Professor Daniel Unger, Ajarn Danny, or more often just Danny as many called him, had a profound impact on many of his students at Northern Illinois University (NIU). T. F. Rhoden reflects on his acclaimed scholarship and ever inquisitive mind. [Originally published in New Mandala]

Dr. Daniel H. Unger 

1955–2017

The first time that I came across Danny Unger’s name was when I was still a U.S. Peace Corps Volunteer in Sakon Nakhon in the middle 2000s. At the time, I had been placed with a rural subdistrict administrative organization (SAO) office to work on various community-based projects and became interested in the concept of social capital as it works—or doesn’t work—in Thai society. When I spotted a used copy of Danny’s Building Social Capital in Thailand in a Chiang Mai bookstore I picked it up immediately. The dedication to that book read:

To my parents, who gave me life and liberty.

And all the others without whom

I might have finished sooner

but been much less happy.

I felt something of a kindred spirit with the scholar after reading this. I knew that if I were ever to take classes on Thai studies at the university level, I would want to study with another soul who valued the happiness of friendship and family over all else. When I applied to university years later, having Danny Unger on the faculty in the Department of Political Science at NIU was the primary draw for me.

In fall 2011, I had my first class with Danny at NIU. I suspect that most of the political science students in the class balked at a reading list that averaged around 10 journal articles and four books per week. But I absolutely loved it.

The simple, yet powerful idea that “time is fateful” for that course provided me with the courage to propose and research a topic in Thailand that utilises historical progression in the core argument for my dissertation. There are very few practitioners of political science in the American tradition who can knowledgably teach from this perspective. One of my favorite articles by Danny makes free use of this types of analysis: “Sufficiency Economy and the Bourgeois Virtues.” His most recent book with Chandra Mahakanjana Thai Politics: Between Democracy and Its Discontents places the politics of Thailand in the context of centuries-long trends.

Danny also became a personal friend in that fall of 2011. I remember the house party he threw for all the comparative politics students early that semester. Some us of stayed until the sun came up the next morning. DeKalb, Illinois is not the most exciting place, so the willingness of Danny to open his house up to students as a place to gather, unwind, and have a bit of fun became something like a lifeline for many of us when we were not in Southeast Asia for research.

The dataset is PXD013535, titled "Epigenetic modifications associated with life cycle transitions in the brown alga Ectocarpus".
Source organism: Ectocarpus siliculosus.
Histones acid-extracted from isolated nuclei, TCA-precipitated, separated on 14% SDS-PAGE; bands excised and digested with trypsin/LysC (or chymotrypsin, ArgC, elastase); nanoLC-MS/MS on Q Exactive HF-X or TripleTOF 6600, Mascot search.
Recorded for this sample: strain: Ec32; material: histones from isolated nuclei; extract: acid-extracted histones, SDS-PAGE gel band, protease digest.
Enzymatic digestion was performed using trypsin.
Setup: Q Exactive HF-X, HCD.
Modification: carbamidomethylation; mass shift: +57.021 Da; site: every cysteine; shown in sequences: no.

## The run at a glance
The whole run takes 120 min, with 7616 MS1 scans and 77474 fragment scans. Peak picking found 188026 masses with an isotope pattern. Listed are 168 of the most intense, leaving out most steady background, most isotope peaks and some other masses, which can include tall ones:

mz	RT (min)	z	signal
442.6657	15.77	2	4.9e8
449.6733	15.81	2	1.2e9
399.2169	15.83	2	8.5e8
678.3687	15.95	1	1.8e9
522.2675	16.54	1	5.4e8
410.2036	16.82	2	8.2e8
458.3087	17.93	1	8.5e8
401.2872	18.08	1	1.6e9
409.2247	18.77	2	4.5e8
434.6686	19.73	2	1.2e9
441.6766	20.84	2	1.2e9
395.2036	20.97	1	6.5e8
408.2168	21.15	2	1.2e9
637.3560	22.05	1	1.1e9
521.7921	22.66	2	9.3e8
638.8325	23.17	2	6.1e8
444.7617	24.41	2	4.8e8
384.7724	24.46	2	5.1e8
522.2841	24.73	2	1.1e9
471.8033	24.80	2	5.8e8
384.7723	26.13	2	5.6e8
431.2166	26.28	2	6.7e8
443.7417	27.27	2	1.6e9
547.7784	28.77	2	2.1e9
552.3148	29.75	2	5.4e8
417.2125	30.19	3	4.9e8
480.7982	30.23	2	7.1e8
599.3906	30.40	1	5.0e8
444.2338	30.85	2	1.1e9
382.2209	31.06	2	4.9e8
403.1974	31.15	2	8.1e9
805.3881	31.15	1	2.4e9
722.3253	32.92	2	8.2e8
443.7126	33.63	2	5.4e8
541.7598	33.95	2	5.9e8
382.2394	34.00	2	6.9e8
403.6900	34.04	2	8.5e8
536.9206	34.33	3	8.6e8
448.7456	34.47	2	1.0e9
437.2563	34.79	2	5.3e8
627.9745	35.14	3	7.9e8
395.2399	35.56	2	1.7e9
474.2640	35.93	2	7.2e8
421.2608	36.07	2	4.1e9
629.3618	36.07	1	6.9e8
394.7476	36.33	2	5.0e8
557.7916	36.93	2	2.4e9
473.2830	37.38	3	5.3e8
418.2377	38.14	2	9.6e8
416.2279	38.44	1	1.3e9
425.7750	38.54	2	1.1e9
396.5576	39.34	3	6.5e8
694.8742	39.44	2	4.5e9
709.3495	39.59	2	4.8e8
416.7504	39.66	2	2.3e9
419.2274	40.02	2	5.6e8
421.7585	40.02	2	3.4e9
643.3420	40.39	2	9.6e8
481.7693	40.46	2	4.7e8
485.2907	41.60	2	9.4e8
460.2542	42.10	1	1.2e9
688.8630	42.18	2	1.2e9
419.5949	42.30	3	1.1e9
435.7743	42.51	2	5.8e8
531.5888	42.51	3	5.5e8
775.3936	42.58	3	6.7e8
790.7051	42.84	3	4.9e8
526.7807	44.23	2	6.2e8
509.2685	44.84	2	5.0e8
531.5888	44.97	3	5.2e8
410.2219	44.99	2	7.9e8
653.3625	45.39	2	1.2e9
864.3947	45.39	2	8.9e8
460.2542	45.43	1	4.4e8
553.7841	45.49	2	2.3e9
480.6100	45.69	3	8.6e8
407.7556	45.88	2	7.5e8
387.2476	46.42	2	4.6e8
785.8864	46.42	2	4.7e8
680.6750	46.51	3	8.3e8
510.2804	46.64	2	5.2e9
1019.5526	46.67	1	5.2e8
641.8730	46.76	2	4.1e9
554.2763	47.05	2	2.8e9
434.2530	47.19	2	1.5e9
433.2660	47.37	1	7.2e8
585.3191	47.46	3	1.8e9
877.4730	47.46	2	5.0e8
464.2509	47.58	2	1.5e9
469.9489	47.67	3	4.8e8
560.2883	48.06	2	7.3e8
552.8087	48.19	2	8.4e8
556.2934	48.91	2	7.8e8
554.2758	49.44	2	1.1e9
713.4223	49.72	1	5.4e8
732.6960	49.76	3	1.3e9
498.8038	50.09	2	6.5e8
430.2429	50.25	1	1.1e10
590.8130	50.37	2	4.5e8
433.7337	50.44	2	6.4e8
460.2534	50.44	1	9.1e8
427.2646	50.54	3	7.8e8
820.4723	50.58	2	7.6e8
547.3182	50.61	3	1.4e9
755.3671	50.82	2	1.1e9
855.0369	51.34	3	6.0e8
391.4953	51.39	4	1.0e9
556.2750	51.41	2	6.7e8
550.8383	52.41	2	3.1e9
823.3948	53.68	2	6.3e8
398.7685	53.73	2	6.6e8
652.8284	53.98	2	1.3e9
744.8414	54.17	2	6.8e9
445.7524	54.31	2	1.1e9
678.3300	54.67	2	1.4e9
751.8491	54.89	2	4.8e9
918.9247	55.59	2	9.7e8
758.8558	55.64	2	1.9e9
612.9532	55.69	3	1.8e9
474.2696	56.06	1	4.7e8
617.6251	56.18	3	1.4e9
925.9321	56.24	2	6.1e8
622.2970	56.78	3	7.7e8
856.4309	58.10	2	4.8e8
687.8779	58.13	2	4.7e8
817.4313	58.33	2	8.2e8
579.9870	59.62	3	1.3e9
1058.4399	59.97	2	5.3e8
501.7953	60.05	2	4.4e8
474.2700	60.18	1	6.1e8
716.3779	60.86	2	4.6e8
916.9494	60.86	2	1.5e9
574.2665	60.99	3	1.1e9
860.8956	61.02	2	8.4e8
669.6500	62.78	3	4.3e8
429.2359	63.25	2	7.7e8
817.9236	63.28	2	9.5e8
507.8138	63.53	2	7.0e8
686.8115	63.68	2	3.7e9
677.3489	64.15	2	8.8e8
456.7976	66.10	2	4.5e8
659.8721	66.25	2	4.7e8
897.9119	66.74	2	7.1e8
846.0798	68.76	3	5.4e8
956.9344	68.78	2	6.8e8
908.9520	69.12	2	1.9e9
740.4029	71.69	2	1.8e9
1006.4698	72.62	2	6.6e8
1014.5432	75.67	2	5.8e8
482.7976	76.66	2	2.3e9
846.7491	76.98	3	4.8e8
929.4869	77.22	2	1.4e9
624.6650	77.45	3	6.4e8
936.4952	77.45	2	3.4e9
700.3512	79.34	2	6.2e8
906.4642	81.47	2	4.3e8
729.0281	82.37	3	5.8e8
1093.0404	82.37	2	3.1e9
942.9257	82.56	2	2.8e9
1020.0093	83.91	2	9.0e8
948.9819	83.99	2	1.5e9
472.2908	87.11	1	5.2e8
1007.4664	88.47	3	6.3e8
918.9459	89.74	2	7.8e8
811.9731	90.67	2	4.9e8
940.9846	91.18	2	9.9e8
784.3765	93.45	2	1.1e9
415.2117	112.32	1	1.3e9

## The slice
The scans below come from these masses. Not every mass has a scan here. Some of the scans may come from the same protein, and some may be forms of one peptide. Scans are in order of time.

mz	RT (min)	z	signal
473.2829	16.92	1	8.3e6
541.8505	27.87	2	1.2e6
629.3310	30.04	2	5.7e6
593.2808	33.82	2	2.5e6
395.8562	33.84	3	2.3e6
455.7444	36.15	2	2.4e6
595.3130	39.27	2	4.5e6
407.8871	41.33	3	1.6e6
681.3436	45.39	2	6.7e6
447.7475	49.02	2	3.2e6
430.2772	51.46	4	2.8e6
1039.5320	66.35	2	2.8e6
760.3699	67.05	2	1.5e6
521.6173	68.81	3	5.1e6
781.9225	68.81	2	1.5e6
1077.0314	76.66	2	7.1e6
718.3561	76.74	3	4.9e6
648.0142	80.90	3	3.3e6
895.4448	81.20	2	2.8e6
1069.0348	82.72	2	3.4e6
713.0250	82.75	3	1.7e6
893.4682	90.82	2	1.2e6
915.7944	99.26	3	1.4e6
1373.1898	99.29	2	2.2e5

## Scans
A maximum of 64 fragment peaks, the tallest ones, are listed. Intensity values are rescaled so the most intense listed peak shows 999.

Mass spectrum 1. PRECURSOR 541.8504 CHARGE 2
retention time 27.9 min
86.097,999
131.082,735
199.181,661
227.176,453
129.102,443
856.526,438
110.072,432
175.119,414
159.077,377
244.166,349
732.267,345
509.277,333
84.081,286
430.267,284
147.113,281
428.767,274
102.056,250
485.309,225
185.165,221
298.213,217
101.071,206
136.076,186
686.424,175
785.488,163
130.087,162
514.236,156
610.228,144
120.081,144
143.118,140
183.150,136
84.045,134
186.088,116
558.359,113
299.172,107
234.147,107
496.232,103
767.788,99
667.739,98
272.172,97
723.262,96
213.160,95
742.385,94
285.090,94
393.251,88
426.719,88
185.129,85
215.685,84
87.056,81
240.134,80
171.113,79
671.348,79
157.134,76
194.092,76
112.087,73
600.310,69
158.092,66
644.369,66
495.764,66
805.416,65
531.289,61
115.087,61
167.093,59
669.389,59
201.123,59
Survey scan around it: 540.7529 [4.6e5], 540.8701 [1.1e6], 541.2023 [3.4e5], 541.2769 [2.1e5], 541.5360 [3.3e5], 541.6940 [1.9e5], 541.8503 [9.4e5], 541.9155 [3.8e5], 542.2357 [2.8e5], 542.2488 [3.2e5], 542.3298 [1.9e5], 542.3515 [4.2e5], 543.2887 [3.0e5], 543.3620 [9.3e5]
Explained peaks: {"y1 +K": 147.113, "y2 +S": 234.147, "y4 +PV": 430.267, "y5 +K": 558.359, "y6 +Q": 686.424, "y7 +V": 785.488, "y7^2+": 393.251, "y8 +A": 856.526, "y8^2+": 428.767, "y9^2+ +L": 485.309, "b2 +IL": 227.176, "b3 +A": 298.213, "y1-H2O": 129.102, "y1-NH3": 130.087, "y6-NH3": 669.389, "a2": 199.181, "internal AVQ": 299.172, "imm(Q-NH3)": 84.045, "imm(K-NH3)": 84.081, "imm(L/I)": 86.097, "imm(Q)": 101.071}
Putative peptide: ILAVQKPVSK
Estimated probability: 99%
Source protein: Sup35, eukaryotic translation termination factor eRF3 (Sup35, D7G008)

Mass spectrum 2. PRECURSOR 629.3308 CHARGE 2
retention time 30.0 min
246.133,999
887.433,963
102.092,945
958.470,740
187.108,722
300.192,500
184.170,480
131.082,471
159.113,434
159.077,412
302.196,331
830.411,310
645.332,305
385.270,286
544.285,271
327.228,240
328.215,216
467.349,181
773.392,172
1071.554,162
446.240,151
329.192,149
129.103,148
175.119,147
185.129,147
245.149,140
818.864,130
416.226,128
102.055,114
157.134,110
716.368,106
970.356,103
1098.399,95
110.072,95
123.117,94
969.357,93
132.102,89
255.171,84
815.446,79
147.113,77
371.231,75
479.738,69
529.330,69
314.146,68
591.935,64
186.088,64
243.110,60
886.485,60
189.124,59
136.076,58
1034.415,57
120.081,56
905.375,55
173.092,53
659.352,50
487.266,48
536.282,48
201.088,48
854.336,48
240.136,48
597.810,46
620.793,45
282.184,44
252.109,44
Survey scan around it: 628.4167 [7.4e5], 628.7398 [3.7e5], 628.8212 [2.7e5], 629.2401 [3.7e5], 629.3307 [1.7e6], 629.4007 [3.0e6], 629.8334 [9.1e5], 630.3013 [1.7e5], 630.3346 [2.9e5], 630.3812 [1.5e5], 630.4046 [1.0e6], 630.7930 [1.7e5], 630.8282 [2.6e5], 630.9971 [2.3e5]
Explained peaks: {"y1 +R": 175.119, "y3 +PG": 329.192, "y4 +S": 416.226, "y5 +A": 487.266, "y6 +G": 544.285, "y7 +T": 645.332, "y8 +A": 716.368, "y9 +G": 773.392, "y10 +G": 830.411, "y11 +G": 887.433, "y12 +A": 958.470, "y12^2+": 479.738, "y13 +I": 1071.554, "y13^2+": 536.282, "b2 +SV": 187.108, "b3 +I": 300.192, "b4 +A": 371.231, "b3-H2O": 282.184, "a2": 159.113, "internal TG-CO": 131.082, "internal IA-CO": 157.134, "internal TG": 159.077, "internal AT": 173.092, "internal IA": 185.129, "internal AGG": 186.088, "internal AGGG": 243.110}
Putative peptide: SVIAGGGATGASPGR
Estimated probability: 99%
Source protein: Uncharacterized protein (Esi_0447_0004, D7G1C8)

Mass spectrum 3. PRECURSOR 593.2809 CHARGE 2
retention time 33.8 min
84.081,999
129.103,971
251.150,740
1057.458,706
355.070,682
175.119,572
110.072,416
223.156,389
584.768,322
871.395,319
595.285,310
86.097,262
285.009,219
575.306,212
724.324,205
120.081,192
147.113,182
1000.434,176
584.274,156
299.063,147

Over the years, Danny Unger touched the lives of many students during his time at Georgetown University and Northern Illinois University in America, and at the National Institute of Development Administration (NIDA) and Thammasat University in Thailand. Since I cannot name all of them here, I want to mention those students whom Danny mentored specifically as chair or co-chair of their doctoral dissertation while at NIU:

  • Paul Chambers, 2003, “Factions, Parties, Coalition Change and Cabinet Durability in Thailand:  1979-2001”
  • Chandranuj Mahakanjana, 2004, “Municipal Government, Social Capital, and Decentralization in Thailand”
  • Sokbunthoeun So, 2009, “Political Economy of Land Registration in Cambodia”
  • Punchada Sirivunnabood, 2009, “Local Political Party Branches in Thailand”
  • Nicolaus Harjanto, 2010, “Political Party Survival: The Golongan Karya Party and Electoral Politics in Indonesia 1999-2009”
  • Vasu Srivarathonbul, 2010, “Controlling Migrant Workers: Thailand’s Perspective”
  • Yanyong Innanchai, 2012, “The Roles of the Legislature and Civil Society in Civil-Military Relations”
  • Antwon Hampton, 2013, “Rapid Regime Responses:  An Urban Regime Analysis of Chicago’s and Miami’s Policy Responses to an Emerging Housing Crisis”
  • Pinitbhand Paribatra, 2013, “Thailand’s Relationship With It’s Neighbors: A Study of Border Conflict From 1973 to 2011”
  • Srie Honora Ramli, 2013, “From National to Local Elections: An Analysis of the Number of Political Parties Across Electoral Districts in Indonesia”
  • Joseph Scanlon, 2015, “Intent Through Event: The Promotion of Identity and Interests at the Olympic Games”
  • Thomas F. Rhoden, 2017, “Neither Migrant Nor Refugee: Comparative-Historical Study of Burmese Migration into Thailand”

The last time current NIU students met up with Ajarn Danny in Thailand was after the ENITS & ENITAS Awardee Presentation by the Institute of Thai Studies, Chulalongkorn University last year. He graciously invited many of us out for drinks afterward to review how the presentations went and what new areas of research we were undertaking. As always it was a joy (and a lot of fun!) to be with him.

Those students at Northern Illinois University who studied with Danny Unger and knew him personally are grieved by his loss. His quick wit, warmth, diverse interests, intelligence, and support for us younger scholars will be missed dearly.

 T.F. Rhoden is a PhD Candidate at Northern Illinois University. Photo above was taken in July 2016 in Bangkok with Danny Unger and NIU political science doctoral students Iqra Anugrah and T. F. Rhoden.

*Originally published in New Mandala by T. F. Rhoden. Unless otherwise stated, all posts on this website are under Creative Commons licence. 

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